LOS ANGELES — A proposed merger of concert promoter Live Nation Inc. and ticketing giant Ticketmaster Entertainment Inc. is expected to be announced within days, but antitrust concerns could delay its completion.
Board members for at least one of the companies were meeting Friday, and the announcement of the merger of equals was being planned for Monday morning, according to a person familiar with the situation.
The person spoke to The Associated Press on condition of anonymity because he was not authorized to speak publicly about the matter.
The merger negotiations were reported earlier by The Wall Street Journal.
The deal would match the world's dominant ticket seller, Ticketmaster, with Live Nation, which was once its biggest client. Live Nation is the world's No. 1 concert promoter, owns 140-plus venues and has multiyear comprehensive rights deals covering the tours of Madonna, Jay-Z, U2, Nickelback and Shakira.
Live Nation ended a long-term contract to sell its concert tickets through Ticketmaster last year, and launched its own ticketing service for its venues in January. That threatened to siphon at least 15 percent of Ticketmaster's revenue and had set the two companies up for a head-to-head fight to win ticketing contracts.
A merger would quell that fight — which could raise the ire of regulators, antitrust experts said.
"Live Nation became an important rival to Ticketmaster," said Marc Schildkraut, a Washington-based antitrust lawyer and former assistant director at the Federal Trade Commission's Bureau of Competition. "Ticketmaster turns around and says, `Oops, let's buy Live Nation.' That could be a concern for antitrust authorities."
Because both companies are large — with market capitalizations of around $400 million — they are required to submit a notice to the Federal Trade Commission and Justice Department for review of antitrust issues.
That review could take months — or even longer than a year — particularly in light of previous Justice Department investigations into allegations that Ticketmaster behaved like a monopoly.
In 1994, Pearl Jam complained to the government that Ticketmaster refused to agree to low concert ticket prices and fees, and that the grunge band couldn't organize a tour without Ticketmaster's cooperation. The case was dismissed a year later. Attorney General Janet Reno said then that new enterprises were entering the ticketing business.
Today, Ticketmaster is still the world's main force in ticketing.
It sold 141 million tickets in 2007. Aside from concerts, theater shows, and family events, it has deals with the NFL, NBA and NHL and the Premier League of U.K. football.
Although ticket resale sites have gained in popularity, such as eBay Inc.'s StubHub or RazorGator.com, they rely for their supply on ticket brokers or consumers who bought tickets mainly from Ticketmaster first and are reselling them at a profit.
Ticketmaster also recently got in trouble when it redirected Bruce Springsteen fans from its regular Web site to its reselling subsidiary, TicketsNow, which offered more expensive seats above face value, even though face-value tickets were still available. It has since apologized, but not before New Jersey's attorney general launched an investigation, and The Boss declared he was "furious."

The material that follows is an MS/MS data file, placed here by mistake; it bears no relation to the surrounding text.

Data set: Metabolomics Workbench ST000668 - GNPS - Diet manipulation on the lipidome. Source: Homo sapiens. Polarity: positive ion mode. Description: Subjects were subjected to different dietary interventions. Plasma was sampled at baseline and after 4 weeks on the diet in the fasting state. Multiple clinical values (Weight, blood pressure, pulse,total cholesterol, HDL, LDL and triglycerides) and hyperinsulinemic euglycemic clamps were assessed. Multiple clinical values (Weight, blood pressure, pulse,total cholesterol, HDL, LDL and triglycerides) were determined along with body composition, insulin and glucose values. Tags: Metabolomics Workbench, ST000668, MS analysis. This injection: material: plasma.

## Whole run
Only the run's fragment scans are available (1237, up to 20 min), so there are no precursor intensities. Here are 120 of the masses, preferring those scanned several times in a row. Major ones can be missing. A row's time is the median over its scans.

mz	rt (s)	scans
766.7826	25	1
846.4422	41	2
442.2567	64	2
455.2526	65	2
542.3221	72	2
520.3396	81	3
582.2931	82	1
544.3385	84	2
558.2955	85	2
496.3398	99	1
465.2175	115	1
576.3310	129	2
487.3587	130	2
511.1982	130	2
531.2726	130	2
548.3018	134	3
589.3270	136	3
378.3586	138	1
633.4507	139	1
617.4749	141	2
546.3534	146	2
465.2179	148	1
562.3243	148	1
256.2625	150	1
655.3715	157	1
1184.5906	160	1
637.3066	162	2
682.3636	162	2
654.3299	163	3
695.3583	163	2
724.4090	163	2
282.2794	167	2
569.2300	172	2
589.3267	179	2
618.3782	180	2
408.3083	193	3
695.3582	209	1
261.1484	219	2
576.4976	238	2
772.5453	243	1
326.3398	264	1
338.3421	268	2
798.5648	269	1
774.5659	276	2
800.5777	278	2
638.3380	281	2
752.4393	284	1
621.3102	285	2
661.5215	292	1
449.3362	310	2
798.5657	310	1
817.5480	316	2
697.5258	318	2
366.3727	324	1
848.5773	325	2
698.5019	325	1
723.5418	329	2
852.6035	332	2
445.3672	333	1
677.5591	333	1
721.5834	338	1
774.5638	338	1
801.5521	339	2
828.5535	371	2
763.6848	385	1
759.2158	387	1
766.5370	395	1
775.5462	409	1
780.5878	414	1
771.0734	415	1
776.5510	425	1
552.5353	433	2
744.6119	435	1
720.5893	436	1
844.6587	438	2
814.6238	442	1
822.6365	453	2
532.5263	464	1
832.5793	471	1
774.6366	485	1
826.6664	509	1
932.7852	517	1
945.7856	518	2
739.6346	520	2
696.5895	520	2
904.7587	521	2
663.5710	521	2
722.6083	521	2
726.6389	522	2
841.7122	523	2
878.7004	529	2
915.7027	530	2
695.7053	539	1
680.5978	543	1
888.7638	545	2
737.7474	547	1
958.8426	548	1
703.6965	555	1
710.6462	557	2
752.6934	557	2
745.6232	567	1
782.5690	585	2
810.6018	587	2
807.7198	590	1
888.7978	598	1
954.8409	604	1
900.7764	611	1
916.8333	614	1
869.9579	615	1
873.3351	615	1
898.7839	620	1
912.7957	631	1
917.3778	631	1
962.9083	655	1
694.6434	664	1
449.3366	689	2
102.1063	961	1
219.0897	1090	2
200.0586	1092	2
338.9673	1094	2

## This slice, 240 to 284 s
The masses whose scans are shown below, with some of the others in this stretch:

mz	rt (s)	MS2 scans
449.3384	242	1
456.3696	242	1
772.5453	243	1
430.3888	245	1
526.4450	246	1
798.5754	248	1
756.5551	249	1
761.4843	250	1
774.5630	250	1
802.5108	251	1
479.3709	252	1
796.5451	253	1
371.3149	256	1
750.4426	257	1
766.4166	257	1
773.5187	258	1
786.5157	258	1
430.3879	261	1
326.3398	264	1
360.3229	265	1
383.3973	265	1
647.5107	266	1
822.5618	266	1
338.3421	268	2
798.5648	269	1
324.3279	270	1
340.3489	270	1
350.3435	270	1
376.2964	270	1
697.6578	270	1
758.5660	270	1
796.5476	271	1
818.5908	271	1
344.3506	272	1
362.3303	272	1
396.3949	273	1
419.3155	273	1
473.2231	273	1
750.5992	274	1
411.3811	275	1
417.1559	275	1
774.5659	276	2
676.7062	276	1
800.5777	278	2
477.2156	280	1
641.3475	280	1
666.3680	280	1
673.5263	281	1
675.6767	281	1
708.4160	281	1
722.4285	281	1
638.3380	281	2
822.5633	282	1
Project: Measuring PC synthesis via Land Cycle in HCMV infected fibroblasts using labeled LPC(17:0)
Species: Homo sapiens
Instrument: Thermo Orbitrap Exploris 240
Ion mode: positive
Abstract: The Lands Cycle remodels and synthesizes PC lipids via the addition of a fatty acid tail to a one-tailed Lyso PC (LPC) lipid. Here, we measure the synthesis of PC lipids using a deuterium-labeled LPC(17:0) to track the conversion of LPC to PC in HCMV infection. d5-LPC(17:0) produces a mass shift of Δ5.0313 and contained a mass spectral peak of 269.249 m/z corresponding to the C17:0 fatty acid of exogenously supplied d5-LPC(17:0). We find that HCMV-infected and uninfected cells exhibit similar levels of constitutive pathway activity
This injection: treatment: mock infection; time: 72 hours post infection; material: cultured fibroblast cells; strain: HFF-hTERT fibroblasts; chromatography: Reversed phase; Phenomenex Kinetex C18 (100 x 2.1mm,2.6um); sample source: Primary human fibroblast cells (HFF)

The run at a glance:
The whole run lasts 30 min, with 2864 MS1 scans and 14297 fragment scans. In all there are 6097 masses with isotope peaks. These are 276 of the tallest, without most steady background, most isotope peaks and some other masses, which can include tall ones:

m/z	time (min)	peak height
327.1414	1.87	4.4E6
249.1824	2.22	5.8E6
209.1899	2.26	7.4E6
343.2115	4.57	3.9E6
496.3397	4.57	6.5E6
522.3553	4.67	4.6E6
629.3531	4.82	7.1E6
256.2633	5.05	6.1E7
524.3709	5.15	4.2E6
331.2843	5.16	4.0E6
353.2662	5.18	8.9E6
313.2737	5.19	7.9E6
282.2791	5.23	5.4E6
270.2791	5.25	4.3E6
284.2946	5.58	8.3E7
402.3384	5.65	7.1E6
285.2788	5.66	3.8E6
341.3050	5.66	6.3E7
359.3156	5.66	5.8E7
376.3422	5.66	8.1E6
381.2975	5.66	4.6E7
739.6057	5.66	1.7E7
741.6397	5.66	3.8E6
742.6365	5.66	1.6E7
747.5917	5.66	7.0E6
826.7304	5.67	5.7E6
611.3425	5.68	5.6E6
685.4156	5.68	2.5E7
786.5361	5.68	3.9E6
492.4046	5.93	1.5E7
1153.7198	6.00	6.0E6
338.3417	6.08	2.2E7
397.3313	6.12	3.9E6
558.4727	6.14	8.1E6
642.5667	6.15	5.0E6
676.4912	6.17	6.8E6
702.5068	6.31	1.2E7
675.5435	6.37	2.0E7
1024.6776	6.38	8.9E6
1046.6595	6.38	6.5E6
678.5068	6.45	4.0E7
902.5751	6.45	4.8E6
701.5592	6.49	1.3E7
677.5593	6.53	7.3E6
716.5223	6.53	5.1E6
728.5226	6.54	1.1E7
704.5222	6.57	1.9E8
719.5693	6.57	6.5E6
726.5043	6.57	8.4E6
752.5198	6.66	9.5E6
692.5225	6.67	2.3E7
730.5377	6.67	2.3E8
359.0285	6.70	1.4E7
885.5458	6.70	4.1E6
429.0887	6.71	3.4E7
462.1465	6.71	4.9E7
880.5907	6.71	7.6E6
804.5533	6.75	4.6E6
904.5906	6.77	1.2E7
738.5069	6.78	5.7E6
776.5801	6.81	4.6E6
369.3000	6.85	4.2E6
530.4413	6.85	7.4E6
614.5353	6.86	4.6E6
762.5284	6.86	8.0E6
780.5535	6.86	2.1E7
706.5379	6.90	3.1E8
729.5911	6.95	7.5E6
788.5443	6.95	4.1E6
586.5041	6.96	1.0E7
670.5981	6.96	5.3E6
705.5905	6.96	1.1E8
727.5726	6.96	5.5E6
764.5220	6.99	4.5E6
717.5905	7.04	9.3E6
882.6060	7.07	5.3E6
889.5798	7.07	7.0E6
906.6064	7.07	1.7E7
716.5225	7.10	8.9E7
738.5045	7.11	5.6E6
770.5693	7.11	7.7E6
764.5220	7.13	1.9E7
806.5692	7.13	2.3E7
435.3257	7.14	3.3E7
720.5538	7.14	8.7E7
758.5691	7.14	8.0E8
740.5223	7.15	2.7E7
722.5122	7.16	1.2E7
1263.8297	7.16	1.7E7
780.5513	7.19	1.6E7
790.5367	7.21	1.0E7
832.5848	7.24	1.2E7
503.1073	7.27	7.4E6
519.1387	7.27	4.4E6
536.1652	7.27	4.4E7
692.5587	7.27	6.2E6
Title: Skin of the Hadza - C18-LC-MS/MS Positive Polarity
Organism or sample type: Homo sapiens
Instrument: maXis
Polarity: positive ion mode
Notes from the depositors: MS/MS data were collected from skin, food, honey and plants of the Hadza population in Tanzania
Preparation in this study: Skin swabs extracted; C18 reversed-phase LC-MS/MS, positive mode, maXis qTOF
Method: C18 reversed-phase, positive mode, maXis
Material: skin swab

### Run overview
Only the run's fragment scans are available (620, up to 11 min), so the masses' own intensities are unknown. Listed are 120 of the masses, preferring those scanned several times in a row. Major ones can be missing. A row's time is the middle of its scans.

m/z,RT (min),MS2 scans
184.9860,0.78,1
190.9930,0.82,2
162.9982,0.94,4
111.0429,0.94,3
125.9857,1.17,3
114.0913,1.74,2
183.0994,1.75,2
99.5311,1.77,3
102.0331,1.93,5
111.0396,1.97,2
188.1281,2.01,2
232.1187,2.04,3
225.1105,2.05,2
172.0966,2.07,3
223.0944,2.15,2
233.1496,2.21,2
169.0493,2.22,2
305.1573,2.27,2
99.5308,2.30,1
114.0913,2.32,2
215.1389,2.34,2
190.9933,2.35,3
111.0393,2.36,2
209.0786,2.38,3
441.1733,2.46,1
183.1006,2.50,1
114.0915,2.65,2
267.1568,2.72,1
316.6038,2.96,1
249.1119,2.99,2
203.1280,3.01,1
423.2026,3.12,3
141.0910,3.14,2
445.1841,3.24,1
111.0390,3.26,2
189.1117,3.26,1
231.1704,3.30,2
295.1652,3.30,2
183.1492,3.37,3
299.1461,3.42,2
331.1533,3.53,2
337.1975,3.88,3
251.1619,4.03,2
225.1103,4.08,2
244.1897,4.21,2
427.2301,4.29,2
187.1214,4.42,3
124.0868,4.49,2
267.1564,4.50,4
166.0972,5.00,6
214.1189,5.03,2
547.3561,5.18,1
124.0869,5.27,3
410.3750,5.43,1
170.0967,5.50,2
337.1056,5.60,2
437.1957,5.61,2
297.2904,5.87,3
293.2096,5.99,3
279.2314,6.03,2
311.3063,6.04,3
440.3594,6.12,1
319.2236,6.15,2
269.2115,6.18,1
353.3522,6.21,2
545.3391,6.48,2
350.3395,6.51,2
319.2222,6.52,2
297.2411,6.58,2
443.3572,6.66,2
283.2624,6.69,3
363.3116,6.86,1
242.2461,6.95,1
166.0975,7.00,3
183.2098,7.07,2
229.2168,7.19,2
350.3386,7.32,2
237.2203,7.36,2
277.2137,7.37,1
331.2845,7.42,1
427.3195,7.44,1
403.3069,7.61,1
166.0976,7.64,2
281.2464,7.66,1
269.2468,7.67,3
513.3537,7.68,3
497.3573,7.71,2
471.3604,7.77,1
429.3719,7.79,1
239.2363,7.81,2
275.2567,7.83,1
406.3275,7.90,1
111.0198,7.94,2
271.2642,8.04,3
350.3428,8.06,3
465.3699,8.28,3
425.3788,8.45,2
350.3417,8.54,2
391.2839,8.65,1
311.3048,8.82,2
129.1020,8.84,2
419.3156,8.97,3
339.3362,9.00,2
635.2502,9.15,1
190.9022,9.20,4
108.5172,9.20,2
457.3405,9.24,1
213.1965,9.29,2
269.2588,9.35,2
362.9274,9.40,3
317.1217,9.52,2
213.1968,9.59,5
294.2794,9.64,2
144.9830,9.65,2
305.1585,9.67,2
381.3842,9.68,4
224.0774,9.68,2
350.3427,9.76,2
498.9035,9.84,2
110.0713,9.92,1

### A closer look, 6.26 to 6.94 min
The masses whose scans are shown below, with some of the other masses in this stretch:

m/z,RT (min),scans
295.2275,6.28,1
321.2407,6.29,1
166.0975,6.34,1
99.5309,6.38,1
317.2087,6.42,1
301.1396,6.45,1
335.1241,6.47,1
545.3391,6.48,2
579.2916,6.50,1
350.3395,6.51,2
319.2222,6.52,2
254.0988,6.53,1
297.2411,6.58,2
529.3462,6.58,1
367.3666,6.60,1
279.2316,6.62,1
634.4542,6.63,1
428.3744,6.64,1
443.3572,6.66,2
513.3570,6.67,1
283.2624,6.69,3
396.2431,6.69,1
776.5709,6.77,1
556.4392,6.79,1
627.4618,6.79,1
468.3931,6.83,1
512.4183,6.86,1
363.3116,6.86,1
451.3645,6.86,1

"The one thing that would make the current ticket situation even worse for the fan than it is now would be Ticketmaster and Live Nation coming up with a single system, thereby returning us to a near-monopoly situation in music ticketing," Springsteen said on his Web site.
The companies plan to argue that the very technological advancements that allowed Live Nation to launch its own ticketing platform could allow other companies to do so as well. Live Nation's ticketing system is run by CTS Eventim AG, a German company that competes with Ticketmaster overseas and is the market leader in Europe.
AEG Live, a unit of the Anshutz Co. and the owner of The O2 Arena in London and Staples Center in Los Angeles, is also examining whether to sell its own tickets when its agreement with Ticketmaster for about 130 venues runs out in mid-2012.
One way that a Live Nation-Ticketmaster merger could benefit fans is that it would stop two giant players from competing with each other for a piece of concert tours. That battle over artists' tours — one of the last healthy segments of the music business — had bid up the amount that artists and their staff have been able to command from concert ticket sales.
Such competition prompted Live Nation to pay $120 million for an all-encompassing "360" rights deal with Madonna for 10 years, and $150 million for a similar deal with Jay-Z.
Now, perhaps if Ticketmaster and Live Nation merge, they could generate what Boston University professor Keith Hylton described as a form of reverse monopoly power: A single buyer can force multiple sellers, in this case artists, to reduce their fees, potentially driving down ticket prices.
Despite Ticketmaster's dominance in primary ticket sales, it has not been able to set higher ticket prices with impunity.
Even though North American concert ticket prices rose 8 percent last year on average to $67.33, according to tracking firm Pollstar, many seats at less popular acts are still going empty.
Live Nation Chief Executive Michael Rapino told the AP last month that his company intended to improve that process. One of Live Nation's ideas was to raise prices on premium seats while lowering those in the back of the house.
"If we are smarter, and better understand how to sell 5 percent more tickets, instead of having dead inventory at midnight — even if you spent a dollar to get in — that's worth more than it being empty," he said.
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